UAE and Malaysia editor Paul Lee‘s commentary examines Malaysia as an example of a centralized model of regulating Sharīʿah compliance in Islamic finance.
“When parties seek to engage in Islamic finance in a jurisdiction, that jurisdiction must make a determination as to whether, and how, to regulate Islamic finance. Beyond those issues arising in conventional finance, Islamic finance requires dimension of compliance with Sharīʿah principles that various financial centers have approached in different ways. This commentary examines a centralized model for the regulation of Islamic finance. The term ‘centralized model’ describes an approach involving the presence of a single authority that makes substantive determinations on whether a particular financial activity or instrument is Sharīʿah compliant.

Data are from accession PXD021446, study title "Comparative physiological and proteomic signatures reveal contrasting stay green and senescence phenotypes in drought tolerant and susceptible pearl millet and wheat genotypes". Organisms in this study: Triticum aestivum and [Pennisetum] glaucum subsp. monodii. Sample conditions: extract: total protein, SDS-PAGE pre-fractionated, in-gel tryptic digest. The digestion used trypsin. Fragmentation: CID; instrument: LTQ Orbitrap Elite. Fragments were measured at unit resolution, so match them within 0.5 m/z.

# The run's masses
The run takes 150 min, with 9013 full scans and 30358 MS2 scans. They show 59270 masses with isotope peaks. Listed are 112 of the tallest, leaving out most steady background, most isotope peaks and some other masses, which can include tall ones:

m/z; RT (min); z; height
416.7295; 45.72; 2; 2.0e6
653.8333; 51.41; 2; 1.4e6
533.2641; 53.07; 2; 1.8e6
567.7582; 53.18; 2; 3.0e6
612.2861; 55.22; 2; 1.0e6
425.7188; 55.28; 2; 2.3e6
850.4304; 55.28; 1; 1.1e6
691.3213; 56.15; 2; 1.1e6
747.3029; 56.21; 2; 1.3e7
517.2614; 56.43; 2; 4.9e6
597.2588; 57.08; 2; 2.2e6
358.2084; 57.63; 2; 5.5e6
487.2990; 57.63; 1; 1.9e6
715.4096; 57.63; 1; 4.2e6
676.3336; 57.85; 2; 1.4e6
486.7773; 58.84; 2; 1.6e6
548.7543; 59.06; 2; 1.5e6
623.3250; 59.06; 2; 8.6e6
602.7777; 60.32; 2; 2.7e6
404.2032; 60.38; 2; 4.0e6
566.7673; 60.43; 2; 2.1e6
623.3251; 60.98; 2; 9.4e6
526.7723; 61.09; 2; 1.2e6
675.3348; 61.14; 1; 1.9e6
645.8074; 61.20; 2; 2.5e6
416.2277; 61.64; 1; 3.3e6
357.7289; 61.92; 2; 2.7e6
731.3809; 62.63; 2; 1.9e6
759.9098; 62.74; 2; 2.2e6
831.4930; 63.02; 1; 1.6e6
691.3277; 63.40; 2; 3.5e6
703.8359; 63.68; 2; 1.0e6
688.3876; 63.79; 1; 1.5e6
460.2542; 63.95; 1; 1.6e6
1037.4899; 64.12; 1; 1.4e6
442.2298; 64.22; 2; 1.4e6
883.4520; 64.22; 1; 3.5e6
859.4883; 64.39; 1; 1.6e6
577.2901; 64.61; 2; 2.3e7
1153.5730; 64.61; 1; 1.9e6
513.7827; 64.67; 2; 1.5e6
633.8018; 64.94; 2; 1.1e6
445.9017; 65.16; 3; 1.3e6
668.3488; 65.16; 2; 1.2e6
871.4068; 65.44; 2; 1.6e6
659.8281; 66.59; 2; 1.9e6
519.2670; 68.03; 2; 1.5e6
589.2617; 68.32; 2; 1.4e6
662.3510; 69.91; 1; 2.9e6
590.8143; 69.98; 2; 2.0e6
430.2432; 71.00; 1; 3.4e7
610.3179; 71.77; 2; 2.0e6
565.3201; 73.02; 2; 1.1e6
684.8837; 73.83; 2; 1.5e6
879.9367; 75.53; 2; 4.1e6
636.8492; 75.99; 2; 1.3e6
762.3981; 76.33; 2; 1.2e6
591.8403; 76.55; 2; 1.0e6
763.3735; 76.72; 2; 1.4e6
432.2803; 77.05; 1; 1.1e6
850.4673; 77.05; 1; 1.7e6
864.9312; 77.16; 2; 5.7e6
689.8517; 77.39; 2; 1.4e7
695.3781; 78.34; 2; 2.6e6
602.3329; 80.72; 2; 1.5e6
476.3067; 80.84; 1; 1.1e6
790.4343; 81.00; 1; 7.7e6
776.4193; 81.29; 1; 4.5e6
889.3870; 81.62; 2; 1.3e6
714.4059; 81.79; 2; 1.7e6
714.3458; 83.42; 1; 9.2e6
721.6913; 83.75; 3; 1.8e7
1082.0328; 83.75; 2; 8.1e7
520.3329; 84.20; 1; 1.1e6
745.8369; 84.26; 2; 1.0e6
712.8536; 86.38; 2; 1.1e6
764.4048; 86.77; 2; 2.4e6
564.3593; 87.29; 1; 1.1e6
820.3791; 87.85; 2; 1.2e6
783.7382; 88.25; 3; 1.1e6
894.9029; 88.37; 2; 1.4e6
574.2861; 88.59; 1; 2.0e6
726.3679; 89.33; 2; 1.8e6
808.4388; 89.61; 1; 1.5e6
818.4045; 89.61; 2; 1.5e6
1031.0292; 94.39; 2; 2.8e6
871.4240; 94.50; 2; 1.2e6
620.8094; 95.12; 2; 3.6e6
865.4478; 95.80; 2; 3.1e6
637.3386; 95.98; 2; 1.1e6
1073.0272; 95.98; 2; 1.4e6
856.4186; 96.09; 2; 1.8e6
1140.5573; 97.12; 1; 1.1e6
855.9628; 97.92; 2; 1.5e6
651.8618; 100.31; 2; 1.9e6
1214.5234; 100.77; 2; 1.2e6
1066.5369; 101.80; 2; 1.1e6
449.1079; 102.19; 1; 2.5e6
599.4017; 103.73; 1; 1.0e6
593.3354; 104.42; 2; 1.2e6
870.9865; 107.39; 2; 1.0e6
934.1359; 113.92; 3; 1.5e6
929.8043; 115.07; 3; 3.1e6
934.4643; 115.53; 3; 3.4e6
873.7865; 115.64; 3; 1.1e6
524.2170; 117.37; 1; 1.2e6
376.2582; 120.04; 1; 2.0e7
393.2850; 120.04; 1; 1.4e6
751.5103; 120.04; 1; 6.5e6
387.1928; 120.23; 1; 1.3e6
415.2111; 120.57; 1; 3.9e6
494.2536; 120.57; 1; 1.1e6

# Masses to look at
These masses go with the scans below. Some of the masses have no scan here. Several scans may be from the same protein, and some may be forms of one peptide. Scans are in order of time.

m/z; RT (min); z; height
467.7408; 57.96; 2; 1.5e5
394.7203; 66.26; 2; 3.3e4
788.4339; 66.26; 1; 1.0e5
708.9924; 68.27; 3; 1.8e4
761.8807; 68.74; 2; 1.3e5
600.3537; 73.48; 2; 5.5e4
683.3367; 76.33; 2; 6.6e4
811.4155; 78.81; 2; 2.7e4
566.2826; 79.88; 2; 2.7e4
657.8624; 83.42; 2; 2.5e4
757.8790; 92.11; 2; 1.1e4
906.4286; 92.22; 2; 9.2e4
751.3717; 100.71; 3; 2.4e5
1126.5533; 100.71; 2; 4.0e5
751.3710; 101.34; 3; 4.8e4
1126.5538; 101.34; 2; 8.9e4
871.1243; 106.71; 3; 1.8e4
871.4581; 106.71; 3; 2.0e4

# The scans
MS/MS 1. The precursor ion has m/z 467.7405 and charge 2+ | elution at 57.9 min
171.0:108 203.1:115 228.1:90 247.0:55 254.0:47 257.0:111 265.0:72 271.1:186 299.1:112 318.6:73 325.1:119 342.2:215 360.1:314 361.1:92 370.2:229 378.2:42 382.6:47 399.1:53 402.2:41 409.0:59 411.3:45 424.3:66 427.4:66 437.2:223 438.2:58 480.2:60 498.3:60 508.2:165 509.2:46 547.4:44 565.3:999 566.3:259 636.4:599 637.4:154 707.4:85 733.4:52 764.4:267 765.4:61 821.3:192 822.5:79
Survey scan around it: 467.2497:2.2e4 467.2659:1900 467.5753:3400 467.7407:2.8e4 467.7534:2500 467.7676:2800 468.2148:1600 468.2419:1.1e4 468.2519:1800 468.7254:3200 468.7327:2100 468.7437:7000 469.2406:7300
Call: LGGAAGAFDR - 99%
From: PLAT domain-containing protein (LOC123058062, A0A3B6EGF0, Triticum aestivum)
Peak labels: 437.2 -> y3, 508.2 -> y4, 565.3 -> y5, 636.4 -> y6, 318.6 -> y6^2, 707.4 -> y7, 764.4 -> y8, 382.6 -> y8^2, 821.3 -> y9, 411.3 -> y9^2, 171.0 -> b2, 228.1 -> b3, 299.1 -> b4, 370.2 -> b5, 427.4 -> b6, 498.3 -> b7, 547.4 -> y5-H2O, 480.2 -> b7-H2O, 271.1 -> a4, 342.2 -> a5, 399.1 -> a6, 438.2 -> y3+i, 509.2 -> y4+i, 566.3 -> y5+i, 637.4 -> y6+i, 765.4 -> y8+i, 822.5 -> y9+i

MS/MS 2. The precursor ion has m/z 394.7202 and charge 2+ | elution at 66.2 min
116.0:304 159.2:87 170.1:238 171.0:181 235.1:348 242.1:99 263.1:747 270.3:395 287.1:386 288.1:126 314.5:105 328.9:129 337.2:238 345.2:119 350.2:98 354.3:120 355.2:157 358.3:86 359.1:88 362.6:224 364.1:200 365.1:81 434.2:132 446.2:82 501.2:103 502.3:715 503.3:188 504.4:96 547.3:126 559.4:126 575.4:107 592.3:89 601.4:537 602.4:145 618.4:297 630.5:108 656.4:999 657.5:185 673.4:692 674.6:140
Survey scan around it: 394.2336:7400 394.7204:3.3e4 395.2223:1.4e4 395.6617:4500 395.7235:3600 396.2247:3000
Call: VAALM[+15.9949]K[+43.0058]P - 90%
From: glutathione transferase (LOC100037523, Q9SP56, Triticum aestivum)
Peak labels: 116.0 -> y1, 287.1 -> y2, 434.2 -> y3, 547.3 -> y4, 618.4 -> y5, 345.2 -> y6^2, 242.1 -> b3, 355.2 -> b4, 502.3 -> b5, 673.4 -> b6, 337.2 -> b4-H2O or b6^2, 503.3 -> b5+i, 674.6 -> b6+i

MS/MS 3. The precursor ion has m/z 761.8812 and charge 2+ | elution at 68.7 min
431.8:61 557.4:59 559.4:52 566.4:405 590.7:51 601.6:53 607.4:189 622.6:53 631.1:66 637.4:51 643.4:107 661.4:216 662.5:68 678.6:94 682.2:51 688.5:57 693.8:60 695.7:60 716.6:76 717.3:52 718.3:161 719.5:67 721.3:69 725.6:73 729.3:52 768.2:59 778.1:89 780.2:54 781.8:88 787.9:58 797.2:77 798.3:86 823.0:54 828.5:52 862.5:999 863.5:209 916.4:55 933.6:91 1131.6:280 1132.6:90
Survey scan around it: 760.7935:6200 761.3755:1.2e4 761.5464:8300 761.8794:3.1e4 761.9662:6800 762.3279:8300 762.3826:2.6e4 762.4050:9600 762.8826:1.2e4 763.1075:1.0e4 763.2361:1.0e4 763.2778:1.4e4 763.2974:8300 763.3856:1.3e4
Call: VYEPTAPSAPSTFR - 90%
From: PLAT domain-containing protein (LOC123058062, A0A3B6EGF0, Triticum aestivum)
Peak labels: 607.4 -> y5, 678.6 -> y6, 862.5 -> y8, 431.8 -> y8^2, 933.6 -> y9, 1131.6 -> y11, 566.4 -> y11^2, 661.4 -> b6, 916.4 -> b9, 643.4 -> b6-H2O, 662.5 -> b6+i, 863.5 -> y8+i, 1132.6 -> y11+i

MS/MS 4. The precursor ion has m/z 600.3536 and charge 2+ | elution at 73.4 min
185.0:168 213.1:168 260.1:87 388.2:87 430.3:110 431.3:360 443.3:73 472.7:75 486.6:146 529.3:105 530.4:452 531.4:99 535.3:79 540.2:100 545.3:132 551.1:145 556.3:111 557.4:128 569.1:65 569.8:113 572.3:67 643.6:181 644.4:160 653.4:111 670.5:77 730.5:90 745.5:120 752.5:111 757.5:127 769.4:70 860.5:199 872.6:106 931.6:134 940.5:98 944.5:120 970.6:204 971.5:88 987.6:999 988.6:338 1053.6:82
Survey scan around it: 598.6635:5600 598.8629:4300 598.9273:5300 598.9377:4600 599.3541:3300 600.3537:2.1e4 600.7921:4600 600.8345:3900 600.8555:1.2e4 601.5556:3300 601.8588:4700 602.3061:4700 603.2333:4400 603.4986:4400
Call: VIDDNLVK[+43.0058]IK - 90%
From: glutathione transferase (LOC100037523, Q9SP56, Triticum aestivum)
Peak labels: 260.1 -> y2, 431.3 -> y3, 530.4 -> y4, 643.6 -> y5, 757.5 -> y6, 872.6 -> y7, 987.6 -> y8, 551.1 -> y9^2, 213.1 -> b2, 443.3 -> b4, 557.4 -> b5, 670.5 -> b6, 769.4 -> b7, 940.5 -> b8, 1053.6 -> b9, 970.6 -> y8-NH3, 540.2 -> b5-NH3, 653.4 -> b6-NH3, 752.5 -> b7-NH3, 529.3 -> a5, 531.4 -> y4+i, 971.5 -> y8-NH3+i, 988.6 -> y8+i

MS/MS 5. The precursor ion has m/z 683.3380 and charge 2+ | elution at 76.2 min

The regulation of Islamic finance in Malaysia, with the exception of Labuan International Offshore Financial Centre,falls under the purview of two principal authorities: the Bank Negara Malaysia (the “Bank”) and Malaysia’s Central Bank, and the Securities Commission of Malaysia (the “Commission”). Both the Bank and the Commission may issue compulsory guidelines on Sharīʿah compliance, and both have their own Sharīʿah Advisory Council (“SAC”) for the purpose of advising and ruling on matters related to Islamic finance…”